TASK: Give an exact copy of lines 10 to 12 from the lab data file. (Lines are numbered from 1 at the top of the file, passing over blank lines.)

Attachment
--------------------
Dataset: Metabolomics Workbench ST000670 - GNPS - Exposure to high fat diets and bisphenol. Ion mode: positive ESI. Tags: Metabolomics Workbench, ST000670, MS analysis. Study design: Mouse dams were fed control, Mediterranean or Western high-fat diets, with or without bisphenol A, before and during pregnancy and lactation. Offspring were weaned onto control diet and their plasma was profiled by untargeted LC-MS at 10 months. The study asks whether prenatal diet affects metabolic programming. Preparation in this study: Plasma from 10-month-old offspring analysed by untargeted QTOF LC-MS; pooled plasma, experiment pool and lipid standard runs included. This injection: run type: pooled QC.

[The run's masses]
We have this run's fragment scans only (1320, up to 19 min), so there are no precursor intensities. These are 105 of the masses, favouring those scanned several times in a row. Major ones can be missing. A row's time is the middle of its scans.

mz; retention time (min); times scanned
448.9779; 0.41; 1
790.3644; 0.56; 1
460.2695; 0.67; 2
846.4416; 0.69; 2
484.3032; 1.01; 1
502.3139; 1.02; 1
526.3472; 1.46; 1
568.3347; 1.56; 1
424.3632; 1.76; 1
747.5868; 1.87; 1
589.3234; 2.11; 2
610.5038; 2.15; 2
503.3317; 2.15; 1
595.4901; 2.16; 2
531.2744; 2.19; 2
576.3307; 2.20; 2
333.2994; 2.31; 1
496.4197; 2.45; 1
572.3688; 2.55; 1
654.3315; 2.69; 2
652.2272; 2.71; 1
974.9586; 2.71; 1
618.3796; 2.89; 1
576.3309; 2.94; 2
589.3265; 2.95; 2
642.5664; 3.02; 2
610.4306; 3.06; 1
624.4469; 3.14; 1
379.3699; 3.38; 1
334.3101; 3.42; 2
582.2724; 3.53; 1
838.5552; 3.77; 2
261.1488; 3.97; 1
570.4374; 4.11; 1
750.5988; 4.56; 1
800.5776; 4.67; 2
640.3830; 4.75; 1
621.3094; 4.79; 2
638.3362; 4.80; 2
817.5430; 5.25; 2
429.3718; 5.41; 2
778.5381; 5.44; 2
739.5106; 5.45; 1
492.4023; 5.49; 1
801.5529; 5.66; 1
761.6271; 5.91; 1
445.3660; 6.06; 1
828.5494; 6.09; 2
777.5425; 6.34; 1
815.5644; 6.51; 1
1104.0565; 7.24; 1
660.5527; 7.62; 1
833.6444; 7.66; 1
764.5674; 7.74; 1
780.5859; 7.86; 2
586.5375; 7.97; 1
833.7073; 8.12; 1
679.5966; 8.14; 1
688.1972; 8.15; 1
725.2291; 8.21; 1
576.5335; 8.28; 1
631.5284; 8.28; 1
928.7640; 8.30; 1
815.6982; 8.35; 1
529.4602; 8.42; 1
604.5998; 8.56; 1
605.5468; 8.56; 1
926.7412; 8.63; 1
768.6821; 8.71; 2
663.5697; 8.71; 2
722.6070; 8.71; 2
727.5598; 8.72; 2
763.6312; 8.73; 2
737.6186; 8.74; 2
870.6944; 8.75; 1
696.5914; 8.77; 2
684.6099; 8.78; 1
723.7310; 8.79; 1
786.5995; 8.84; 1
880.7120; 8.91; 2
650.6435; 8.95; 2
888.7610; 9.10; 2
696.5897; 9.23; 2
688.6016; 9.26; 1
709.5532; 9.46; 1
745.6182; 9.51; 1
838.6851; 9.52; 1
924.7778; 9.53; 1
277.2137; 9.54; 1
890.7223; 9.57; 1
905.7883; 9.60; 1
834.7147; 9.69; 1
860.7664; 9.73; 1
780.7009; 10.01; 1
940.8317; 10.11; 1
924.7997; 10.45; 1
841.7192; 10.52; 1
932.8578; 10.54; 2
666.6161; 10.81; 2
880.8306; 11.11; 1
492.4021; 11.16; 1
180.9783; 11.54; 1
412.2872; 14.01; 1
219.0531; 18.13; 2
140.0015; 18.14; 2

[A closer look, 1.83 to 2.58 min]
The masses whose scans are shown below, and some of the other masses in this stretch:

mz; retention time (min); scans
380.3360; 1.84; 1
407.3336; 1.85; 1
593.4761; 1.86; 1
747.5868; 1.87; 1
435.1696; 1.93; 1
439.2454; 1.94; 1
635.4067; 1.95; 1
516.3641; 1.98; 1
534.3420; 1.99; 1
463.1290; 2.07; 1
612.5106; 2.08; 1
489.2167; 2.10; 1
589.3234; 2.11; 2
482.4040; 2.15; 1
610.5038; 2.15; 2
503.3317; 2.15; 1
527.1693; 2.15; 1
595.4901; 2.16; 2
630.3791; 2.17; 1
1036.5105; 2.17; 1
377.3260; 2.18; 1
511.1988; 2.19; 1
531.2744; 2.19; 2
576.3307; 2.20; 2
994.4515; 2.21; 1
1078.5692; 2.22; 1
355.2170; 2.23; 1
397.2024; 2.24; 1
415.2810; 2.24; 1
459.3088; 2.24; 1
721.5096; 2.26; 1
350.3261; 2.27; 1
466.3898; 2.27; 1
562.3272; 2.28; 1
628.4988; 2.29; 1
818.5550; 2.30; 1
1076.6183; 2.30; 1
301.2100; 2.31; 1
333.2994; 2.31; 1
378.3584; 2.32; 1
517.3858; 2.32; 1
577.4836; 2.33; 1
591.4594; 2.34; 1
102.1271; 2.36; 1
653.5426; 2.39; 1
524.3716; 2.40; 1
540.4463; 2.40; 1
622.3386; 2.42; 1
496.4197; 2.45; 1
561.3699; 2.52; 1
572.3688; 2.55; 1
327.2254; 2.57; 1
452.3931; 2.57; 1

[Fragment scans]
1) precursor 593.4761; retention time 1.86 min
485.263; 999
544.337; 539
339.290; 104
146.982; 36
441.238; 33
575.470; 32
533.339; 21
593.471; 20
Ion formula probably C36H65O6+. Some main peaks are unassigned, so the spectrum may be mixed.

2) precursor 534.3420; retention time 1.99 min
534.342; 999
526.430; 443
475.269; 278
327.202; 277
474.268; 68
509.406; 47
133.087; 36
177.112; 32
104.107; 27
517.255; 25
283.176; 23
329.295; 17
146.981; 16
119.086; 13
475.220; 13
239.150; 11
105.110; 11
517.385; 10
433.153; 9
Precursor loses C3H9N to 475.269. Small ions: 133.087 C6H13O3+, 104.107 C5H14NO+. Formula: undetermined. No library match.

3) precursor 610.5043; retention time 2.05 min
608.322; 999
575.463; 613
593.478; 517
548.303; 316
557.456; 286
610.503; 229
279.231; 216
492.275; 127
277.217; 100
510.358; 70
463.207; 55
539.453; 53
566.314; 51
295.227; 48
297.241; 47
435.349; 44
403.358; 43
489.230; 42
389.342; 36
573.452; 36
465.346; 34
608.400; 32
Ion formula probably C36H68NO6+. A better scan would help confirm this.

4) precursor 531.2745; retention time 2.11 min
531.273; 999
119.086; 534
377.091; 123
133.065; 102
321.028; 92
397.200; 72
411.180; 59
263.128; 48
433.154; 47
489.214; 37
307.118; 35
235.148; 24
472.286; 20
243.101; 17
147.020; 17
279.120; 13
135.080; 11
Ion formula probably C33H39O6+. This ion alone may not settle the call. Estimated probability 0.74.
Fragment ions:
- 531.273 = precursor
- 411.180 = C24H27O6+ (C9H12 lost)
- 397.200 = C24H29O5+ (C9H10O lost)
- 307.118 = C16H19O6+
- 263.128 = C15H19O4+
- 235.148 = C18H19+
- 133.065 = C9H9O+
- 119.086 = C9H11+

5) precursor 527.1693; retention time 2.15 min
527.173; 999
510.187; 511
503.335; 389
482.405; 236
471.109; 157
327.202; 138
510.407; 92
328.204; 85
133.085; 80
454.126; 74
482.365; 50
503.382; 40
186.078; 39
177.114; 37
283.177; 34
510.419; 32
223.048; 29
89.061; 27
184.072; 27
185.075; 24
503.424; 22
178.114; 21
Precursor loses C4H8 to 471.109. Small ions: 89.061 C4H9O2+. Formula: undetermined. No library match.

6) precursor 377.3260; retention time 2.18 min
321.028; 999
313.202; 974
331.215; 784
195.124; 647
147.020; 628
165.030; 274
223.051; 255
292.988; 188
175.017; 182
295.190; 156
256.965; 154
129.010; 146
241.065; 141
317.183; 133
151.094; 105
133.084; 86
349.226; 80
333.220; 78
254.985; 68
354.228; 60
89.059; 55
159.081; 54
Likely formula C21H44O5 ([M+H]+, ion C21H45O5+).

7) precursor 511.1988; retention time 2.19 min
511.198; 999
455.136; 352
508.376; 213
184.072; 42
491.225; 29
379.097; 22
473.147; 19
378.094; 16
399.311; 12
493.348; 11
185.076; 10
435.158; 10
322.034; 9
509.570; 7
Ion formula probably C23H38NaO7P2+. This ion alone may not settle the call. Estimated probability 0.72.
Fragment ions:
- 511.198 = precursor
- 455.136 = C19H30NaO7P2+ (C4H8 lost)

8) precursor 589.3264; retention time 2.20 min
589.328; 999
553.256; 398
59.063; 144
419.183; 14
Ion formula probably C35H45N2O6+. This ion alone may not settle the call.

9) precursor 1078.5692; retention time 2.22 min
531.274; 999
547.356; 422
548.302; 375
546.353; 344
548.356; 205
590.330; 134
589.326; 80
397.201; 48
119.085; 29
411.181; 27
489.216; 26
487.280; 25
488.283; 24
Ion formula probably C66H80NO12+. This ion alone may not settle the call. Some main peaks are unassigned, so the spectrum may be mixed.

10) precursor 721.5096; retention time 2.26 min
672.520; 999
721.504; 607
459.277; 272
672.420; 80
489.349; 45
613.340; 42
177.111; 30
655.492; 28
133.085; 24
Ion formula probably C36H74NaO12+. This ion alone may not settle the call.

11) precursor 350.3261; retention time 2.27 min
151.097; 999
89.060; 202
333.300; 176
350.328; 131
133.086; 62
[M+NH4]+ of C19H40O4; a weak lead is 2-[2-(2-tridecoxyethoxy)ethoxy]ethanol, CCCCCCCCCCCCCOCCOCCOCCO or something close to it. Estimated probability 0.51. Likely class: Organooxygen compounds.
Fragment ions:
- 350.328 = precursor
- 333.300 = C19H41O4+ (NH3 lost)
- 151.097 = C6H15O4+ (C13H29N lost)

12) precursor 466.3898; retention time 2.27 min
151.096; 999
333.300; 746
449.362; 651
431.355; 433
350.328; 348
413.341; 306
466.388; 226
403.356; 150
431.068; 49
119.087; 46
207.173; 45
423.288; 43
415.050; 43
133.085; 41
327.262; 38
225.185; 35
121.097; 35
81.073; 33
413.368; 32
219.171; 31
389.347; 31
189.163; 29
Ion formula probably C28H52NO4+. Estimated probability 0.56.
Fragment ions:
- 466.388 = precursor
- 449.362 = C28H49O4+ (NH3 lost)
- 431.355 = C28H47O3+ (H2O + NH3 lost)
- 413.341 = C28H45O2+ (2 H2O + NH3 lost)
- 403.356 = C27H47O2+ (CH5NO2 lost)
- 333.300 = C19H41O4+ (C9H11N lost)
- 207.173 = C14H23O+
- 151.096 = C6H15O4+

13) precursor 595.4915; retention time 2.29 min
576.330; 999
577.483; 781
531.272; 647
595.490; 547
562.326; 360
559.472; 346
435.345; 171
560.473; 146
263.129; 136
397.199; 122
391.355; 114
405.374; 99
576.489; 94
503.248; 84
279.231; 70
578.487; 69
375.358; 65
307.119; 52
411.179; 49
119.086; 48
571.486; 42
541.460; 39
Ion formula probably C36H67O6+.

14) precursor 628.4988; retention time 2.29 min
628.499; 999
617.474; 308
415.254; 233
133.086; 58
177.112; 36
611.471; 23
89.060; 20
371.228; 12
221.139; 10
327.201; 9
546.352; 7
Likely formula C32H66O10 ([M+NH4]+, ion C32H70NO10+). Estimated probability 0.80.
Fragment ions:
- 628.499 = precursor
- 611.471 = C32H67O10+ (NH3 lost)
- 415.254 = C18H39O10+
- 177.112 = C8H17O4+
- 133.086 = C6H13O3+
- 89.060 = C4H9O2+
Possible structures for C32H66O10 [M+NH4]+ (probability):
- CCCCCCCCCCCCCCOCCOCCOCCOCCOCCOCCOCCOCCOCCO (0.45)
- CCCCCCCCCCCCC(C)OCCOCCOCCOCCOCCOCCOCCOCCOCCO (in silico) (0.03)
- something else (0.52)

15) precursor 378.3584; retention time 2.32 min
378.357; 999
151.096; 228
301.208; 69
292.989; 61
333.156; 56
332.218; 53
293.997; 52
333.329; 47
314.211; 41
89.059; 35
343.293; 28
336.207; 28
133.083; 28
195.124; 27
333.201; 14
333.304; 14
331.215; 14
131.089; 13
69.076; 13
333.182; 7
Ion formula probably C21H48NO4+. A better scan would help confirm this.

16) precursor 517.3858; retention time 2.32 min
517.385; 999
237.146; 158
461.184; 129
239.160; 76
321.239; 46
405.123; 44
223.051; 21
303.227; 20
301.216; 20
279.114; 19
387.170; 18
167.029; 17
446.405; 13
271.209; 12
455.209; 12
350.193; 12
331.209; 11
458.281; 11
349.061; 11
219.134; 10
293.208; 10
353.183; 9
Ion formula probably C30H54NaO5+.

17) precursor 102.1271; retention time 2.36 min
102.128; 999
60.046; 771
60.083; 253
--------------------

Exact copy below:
502.3139; 1.02; 1
526.3472; 1.46; 1
568.3347; 1.56; 1